H&M, Adidas, and Nike are facing boycotts in China. Why?

Labor practices in the cotton industry in China’s Xinjiang region have become a hot point for global fashion brands.


April 6, 2021

Shockingly, it’s not pronounced “ham” (Source: Sean Gallup / Getty Images)

The allure of China’s market — which boasts 400m+ middle-class citizens — is nearly impossible for any global corporation to ignore.

But selling in China isn’t always an easy affair, particularly when geopolitics gets in the way.

On March 22, the EU, US, UK, and Canada announced coordinated sanctions for individuals involved with forced labor camps in China’s Xinjiang region, home to the Uyghur Muslim minority population.

Xinjiang is home to 90% of the country’s cotton production

According to The Economist, the $12B industry is immaterial to China’s GDP (0.1%). However, China works with many global fashion brands and is responsible for ~40% of the world’s textile exports.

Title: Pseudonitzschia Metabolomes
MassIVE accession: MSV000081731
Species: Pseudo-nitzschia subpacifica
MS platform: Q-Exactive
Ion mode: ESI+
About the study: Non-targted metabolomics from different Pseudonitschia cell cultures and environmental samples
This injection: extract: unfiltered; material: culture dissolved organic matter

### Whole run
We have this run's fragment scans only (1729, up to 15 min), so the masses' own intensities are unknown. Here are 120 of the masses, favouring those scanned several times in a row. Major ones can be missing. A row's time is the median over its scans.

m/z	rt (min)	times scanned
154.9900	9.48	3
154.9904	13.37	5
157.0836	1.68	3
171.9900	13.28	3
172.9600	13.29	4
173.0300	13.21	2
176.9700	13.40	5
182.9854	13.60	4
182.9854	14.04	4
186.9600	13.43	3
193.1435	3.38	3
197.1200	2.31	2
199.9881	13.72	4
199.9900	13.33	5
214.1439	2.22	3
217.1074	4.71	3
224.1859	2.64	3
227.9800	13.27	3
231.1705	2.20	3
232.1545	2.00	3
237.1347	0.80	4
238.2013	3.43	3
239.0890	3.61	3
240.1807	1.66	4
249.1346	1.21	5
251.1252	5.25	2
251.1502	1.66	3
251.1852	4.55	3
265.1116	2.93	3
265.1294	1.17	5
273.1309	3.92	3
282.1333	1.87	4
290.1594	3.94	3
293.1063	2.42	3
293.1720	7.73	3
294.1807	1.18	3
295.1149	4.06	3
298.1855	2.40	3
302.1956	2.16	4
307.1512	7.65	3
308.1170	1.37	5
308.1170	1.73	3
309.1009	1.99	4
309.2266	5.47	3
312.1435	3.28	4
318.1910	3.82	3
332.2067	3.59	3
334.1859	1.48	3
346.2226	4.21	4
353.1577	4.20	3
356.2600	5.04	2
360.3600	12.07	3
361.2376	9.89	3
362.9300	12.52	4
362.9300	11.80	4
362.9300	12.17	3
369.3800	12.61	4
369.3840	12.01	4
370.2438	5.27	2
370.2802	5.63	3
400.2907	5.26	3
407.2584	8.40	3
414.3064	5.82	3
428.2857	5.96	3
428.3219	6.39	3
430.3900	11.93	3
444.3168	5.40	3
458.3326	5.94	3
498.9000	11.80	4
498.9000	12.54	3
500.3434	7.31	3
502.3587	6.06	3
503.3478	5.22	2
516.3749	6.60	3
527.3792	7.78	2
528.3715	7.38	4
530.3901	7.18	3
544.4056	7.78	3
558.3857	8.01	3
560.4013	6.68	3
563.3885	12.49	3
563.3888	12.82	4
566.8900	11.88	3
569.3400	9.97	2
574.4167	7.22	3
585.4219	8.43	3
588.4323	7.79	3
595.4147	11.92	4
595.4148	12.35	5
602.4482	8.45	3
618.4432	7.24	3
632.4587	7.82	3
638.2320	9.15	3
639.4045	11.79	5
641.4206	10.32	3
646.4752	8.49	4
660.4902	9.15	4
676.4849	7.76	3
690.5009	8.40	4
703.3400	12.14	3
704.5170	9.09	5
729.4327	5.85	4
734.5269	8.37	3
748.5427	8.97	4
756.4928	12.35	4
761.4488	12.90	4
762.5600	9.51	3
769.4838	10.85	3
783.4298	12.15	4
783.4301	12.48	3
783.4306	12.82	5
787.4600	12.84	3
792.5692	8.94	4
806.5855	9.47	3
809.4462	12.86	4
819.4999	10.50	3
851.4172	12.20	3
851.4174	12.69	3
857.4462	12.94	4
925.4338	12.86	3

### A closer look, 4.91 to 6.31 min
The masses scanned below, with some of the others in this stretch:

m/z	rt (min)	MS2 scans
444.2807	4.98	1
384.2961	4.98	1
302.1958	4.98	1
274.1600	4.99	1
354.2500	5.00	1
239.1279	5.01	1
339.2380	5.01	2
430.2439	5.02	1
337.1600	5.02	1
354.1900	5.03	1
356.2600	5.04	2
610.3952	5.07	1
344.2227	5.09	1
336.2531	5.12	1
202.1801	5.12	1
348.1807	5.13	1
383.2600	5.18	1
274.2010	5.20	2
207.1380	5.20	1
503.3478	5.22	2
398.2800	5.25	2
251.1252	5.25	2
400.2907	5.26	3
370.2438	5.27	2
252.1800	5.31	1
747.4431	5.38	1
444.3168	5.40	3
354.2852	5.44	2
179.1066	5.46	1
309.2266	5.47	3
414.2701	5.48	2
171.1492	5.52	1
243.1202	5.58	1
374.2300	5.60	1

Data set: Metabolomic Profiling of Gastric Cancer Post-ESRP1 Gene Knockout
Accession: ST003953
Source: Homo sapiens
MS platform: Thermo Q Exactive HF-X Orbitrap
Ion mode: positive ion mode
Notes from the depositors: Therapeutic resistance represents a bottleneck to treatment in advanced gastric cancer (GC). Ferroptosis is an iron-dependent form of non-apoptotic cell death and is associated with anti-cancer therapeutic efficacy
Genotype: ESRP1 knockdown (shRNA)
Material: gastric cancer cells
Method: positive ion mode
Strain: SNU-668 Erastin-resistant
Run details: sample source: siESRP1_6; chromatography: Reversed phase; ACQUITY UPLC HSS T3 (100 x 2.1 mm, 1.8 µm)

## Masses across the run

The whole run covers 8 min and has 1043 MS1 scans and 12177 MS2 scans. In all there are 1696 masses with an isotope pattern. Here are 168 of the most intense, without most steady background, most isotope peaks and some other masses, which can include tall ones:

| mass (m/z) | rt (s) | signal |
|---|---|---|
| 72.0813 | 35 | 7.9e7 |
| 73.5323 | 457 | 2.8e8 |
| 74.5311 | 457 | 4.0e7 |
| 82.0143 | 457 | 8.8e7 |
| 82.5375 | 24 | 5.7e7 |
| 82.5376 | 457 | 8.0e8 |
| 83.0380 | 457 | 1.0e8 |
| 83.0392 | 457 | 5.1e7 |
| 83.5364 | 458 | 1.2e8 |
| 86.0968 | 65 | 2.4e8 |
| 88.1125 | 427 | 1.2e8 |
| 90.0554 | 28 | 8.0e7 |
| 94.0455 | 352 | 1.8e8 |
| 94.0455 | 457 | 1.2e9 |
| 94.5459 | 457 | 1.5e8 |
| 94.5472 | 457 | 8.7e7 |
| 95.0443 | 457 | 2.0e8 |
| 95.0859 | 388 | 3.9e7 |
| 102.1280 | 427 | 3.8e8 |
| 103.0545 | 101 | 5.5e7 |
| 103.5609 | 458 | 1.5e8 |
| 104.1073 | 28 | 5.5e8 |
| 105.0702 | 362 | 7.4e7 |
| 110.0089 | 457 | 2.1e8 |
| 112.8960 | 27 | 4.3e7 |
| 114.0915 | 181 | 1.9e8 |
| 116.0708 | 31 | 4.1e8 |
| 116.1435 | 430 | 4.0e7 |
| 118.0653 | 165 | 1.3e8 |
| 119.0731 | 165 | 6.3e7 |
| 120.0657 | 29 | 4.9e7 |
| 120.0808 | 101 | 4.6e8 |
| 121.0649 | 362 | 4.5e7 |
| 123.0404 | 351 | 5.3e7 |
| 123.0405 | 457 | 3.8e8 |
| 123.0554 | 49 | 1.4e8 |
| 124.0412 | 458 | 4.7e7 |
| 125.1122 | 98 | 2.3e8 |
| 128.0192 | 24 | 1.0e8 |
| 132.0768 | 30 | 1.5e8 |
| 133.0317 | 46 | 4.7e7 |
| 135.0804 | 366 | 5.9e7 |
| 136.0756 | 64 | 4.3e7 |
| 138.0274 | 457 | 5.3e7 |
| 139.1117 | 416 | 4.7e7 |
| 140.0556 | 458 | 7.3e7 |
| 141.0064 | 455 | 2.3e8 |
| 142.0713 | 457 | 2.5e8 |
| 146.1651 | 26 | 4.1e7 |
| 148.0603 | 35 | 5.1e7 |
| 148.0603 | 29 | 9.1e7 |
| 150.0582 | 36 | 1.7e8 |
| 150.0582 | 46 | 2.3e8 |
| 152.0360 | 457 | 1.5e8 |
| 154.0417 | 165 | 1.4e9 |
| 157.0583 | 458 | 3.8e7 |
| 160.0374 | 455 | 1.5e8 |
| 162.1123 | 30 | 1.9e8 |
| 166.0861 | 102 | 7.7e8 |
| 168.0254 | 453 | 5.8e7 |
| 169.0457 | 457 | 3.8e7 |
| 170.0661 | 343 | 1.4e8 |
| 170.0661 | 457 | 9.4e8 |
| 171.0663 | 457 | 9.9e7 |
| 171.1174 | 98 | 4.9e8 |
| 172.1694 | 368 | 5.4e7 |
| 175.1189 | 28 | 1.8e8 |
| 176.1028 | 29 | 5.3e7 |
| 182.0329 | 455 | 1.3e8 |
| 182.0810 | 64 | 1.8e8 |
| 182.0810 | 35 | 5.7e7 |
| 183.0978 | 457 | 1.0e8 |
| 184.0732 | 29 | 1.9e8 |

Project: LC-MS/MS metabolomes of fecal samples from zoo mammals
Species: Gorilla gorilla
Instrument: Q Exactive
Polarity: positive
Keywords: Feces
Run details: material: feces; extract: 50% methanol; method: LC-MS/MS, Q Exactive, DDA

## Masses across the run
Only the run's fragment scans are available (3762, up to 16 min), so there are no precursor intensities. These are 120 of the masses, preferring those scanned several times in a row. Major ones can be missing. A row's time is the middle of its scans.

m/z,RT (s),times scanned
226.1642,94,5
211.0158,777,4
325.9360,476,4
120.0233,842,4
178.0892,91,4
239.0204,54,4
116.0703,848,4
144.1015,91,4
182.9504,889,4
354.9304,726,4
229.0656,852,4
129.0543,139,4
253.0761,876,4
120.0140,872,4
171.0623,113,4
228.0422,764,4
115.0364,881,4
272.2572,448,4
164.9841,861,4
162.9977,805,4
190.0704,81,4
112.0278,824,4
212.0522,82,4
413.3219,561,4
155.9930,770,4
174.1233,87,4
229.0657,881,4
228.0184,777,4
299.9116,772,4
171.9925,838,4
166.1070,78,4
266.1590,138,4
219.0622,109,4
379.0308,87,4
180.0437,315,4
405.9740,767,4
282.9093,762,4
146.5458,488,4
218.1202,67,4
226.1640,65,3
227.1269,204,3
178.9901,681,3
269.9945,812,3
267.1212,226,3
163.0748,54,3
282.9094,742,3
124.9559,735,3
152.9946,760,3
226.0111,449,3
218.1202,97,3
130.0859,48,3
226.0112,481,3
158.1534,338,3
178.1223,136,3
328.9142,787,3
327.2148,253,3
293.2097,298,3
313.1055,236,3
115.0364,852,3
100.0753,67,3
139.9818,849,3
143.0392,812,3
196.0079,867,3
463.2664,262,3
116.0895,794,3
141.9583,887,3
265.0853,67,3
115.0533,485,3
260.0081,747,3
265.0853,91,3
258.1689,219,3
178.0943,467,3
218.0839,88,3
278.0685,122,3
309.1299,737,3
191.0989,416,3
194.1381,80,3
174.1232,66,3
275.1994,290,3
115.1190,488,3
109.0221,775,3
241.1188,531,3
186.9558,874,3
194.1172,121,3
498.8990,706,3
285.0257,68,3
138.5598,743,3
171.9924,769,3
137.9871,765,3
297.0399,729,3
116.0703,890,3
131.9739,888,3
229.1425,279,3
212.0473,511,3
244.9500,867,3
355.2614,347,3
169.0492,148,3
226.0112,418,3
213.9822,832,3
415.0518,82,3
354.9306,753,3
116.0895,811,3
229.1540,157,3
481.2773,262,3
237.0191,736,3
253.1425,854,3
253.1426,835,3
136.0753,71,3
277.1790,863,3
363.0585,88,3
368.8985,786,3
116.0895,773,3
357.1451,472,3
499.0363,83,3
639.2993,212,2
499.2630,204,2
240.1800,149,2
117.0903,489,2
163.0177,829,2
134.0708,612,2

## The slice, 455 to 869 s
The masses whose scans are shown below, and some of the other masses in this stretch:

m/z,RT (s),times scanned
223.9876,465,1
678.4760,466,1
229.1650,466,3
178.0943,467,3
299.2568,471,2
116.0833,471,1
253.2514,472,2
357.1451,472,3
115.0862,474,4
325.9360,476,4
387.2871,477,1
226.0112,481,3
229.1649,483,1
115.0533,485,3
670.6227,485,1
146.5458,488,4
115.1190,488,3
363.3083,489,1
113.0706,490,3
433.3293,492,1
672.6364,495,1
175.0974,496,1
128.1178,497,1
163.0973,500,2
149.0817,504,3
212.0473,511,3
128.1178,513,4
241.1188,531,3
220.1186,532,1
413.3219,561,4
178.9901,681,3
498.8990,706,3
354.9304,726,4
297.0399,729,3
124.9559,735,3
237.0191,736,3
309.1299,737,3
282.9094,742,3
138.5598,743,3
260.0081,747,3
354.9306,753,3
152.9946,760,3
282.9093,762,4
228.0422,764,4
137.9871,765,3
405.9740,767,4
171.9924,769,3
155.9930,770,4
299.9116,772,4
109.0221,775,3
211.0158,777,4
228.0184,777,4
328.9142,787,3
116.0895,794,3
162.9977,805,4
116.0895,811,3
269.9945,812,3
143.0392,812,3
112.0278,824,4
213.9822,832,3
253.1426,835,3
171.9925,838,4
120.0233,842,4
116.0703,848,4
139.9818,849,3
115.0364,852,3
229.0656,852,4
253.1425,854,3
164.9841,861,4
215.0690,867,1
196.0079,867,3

Decrying the labor practices in the region, the previous US administration placed a wholesale ban on Xinjiang cotton.

Feeling Western pressure, Swedish fast-fashion retailer H&M had issued a statement on Xinjiang prior to the sanctions… making it an easy retaliation target.

H&M’s clothes were blocked from ecommerce apps…

… landlords canceled its leases, and the retailer received opprobrium from internet trolls. Per The Economist, 5% of H&M’s global sales (~$1B) could be lost if China shuts it out.

Nike and Adidas are facing similar boycotts for previous statements about Xinjiang.

There is no easy solution

Fashion brands can’t guarantee that their textiles are free of forced labor, namely because Chinese governments won’t allow on-the-ground audits.

The renewable energy industry may soon face similar Xinjiang questions: ~50% of the world’s polysilicon for solar panels come from the region.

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